Abbas Signals Renewed Settlement Construction Won't End Talks

Abbas has repeatedly threatened to walk away from peace talks, launched this month in Washington, if Israel resumes building in its West Bank settlements.

Palestinian Authority President Mahmoud Abbas has signaled that a renewal of settlement construction in the West Bank would not necessarily end peace talks, attendees at a dinner with the Palestinians leader in New York told Haaretz on Wednesday.


According to a transcript of the event in New York, the Palestinian president said: "I cannot say I will leave the negotiations, but it's very difficult for me to resume talks if Prime Minister Netanyahu declares that he will continue his activity in the West Bank and Jerusalem."

Abbas has repeatedly threatened to walk away from peace talks, launched this month in Washington, if Israel resumed building in its West Bank settlements after a 10-month moratorium expires on Sunday.

Prime Minister Benjamin Netanyahu has said he will not extend the slowdown, which has put thousands of planned housing starts on hold. Israel has also quietly halted new construction in East Jerusalem, the disputed sector of the city that the Palestinians claim for their future capital.

Speaking to a closed meeting of Jewish American leaders in New York late Tuesday, Abbas made clear that he wanted to continue the dialogue with Israel and signaled that he was backing away from his ultimatum, but he also urged Israel to extend the building restrictions for several months while the sides negotiate the final borders between Israel and a future Palestine.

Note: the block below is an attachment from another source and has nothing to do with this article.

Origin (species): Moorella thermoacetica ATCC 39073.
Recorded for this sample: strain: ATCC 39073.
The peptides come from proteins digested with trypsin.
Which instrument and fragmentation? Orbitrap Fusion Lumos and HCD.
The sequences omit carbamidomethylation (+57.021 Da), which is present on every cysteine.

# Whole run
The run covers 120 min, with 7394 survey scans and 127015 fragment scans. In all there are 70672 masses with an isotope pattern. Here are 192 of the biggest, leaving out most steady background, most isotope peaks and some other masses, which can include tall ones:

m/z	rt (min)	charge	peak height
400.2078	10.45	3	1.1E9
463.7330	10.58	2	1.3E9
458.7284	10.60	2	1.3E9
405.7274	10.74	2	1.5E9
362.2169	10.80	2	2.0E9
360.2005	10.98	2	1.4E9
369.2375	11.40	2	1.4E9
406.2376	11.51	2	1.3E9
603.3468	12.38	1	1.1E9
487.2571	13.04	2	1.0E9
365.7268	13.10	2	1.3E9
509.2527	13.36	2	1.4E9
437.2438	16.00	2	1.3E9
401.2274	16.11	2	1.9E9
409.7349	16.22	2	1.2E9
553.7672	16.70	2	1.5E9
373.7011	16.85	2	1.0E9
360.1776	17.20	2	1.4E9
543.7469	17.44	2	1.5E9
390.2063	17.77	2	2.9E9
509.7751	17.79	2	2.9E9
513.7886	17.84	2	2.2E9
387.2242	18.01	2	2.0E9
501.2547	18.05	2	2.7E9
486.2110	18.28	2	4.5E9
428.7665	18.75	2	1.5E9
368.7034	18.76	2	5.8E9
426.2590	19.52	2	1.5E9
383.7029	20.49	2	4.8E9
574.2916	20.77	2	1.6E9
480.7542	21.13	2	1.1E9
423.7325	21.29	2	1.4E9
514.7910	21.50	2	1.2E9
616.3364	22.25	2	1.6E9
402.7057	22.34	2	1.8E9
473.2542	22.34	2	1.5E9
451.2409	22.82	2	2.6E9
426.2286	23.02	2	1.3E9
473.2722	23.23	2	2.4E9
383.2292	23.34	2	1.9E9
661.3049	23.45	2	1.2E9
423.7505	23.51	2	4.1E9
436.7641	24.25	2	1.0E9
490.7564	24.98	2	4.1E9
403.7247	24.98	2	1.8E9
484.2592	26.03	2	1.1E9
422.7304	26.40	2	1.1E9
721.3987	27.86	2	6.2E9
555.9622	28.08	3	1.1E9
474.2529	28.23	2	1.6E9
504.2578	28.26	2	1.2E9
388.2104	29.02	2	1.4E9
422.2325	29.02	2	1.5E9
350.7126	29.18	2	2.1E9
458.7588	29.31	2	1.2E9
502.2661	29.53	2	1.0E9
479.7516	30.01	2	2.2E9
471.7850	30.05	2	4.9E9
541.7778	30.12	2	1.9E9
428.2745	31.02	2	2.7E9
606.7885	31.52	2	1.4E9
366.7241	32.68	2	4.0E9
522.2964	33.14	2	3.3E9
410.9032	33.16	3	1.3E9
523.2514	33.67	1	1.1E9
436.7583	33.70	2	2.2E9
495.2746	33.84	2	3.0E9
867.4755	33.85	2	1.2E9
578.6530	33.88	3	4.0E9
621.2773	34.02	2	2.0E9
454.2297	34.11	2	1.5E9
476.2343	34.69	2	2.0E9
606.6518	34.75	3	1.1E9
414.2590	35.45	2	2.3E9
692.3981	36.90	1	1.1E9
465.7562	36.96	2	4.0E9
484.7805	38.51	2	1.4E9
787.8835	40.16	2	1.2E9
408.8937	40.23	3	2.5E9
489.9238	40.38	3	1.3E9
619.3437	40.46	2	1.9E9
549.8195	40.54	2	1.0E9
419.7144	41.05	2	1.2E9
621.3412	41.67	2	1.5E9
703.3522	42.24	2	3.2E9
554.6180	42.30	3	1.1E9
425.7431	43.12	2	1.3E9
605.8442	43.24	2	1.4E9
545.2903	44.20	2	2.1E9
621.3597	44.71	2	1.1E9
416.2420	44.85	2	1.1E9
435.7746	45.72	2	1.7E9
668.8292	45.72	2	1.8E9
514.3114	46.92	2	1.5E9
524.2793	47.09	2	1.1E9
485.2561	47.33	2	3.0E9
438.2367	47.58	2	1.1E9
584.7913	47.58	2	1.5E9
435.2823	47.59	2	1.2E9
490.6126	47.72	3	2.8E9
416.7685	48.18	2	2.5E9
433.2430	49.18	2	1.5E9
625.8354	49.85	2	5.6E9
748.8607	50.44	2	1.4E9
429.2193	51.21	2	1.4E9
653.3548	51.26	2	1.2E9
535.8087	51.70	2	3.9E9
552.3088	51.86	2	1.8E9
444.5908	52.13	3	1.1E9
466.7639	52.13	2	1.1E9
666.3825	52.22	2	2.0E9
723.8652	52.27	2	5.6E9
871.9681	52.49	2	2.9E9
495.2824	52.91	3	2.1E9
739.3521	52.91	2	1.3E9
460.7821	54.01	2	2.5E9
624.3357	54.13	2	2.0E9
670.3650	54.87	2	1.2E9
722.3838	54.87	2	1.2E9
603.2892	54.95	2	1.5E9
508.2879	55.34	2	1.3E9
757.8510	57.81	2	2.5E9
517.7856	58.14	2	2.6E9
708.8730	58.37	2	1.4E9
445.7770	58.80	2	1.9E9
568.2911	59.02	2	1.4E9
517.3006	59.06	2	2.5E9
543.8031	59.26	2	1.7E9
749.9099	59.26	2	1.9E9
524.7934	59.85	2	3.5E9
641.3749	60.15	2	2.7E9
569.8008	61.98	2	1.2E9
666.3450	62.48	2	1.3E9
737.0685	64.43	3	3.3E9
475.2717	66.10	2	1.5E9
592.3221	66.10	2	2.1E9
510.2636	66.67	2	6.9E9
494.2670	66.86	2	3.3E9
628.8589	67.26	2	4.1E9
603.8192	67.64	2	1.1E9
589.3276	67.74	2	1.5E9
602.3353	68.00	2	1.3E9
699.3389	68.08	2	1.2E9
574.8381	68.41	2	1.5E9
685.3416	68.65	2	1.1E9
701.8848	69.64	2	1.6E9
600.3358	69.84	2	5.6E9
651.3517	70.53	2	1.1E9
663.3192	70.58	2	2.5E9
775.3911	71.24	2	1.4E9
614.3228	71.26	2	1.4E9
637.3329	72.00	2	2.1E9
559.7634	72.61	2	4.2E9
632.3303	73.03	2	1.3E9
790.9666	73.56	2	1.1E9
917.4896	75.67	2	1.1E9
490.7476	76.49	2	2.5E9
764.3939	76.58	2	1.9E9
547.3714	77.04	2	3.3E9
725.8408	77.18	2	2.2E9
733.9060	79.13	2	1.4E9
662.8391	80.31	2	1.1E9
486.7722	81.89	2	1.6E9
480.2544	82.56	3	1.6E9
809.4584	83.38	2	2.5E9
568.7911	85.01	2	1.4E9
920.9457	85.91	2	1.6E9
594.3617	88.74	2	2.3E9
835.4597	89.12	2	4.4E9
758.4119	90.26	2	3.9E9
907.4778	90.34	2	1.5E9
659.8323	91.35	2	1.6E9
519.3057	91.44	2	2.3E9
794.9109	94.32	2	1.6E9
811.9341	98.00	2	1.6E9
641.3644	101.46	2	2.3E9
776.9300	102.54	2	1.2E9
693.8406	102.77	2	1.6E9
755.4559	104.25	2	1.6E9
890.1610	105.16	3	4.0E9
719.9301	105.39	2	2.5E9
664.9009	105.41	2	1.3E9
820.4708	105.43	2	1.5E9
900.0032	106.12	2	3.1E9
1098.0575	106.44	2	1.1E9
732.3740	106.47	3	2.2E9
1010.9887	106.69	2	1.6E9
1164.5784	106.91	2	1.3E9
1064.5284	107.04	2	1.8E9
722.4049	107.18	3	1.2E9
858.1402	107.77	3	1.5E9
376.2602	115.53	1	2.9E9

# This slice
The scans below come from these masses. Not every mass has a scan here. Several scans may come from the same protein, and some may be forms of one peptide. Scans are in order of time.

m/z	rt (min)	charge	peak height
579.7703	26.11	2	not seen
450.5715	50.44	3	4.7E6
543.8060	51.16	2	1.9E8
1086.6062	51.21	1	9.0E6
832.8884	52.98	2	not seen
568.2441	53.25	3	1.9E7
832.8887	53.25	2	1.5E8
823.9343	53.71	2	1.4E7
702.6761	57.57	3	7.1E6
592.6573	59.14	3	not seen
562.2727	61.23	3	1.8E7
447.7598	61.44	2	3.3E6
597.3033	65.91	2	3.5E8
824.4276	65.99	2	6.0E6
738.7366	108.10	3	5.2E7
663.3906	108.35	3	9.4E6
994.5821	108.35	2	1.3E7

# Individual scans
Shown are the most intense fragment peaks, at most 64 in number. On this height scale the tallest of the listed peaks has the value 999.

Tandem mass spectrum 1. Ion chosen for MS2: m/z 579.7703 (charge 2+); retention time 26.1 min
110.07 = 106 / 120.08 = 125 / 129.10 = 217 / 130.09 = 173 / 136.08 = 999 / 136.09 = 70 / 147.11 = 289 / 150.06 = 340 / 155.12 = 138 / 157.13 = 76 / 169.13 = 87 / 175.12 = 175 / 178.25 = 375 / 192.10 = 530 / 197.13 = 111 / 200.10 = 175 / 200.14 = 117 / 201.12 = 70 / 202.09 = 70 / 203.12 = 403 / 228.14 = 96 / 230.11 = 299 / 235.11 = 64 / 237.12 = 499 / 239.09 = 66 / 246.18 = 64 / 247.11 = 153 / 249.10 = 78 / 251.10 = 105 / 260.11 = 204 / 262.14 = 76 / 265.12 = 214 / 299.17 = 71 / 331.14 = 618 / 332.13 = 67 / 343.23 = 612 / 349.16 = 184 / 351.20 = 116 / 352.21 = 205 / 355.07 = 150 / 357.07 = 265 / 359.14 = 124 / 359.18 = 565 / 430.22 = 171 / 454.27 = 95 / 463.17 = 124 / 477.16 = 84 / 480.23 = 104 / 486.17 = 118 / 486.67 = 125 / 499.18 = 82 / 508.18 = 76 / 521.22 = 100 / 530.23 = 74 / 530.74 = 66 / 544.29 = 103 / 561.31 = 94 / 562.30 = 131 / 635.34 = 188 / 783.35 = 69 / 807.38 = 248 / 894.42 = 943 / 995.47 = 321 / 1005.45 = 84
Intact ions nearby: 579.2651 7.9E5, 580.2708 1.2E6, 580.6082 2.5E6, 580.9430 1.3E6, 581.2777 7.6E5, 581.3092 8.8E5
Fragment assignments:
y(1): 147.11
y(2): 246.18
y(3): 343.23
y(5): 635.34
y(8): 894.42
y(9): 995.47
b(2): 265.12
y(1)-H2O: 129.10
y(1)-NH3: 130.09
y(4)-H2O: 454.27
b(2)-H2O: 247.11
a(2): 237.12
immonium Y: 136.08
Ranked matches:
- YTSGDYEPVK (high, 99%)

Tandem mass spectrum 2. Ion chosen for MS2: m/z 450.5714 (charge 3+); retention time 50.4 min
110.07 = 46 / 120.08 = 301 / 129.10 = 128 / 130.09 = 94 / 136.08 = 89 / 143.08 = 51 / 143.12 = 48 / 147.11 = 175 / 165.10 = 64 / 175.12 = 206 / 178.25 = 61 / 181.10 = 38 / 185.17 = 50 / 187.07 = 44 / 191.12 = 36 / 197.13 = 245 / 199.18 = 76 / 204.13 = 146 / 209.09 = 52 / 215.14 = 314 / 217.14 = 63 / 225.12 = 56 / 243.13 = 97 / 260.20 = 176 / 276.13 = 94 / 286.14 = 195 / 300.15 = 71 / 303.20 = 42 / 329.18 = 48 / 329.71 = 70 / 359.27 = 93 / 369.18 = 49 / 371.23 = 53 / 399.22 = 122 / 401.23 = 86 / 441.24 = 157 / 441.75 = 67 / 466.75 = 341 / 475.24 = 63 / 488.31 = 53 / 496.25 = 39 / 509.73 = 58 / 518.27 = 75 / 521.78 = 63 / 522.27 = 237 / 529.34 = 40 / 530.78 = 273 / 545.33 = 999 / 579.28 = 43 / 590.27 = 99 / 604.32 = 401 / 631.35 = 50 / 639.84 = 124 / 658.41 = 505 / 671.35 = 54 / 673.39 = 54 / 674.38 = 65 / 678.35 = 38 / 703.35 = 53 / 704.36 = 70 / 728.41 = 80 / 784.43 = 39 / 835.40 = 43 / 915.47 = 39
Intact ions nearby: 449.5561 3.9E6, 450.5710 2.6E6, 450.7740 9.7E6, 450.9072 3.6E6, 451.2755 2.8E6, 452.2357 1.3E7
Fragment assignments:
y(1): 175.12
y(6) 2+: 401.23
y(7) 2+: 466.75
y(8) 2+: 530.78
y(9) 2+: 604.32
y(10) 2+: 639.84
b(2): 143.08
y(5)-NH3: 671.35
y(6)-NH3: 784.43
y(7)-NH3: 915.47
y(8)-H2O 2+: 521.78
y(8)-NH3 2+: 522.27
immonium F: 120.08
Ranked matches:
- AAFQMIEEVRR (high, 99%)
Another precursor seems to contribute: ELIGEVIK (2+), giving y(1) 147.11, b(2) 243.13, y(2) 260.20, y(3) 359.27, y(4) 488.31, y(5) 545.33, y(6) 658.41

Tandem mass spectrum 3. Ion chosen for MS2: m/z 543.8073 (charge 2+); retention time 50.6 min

"Let's demarcate the border now in a short time so that the Israelis can build on their side of the border," he said, adding "at that time, Israelis will be free to build in their territory and the Palestinians the same."

Some 50 leaders of Jewish American organizations as well as former diplomats and policymakers attended the meeting with Abbas, who was in New York for the General Assembly of the United Nations. The two-hour gathering was sponsored by the S. Daniel Abraham Center for Middle East Peace.

Israeli and Palestinian officials have also been meeting with American mediators in hopes of resolving the standoff over the settlements.

The United States, along with the European Union, has urged Israel to extend its settlement slowdown - a move that Netanyahu is resisting because of heavy pressure within his hard-line governing coalition.

At the same time, Washington is pressuring Abbas not to quit the talks just weeks after they got under way at a White House summit.

The settlement issue is one of the thorniest in the peace talks. Some 300,000 Israelis live in settlements dotting the West Bank, in addition to 180,000 Israelis living in Jewish neighborhoods built in east Jerusalem.

The Palestinians say that by gobbling up territory they claim, continued settlement expansion makes it ever more difficult to establish a viable Palestinian state.

It should be mentioned that in his previous meeting with the American Jewish Leaders that took place in May in Washington, Abbas said I would never deny [the] Jewish right to the land of Israel.

Meanwhile, Palestinian Prime Minster Salam Fayyad attended a separate meeting with more than 65 American Jewish leaders in New York from business, religious and community sectors.

Speaking to the attendees, Fayyad said violence has to be dealt out of the equation permanently regardless of what happens in the peace process," and added that Israeli military incursions into territory controlled by the PA weakened his governments credibility at a time when it was working hard to improve the lives of Palestinians.

Fayyad declined to discuss final status issues such as the Palestinian right of return, but rejected Netanyahus demand to station Israeli troops along the eastern border of a future Palestinian state with Jordan as incompatible with true sovereignty.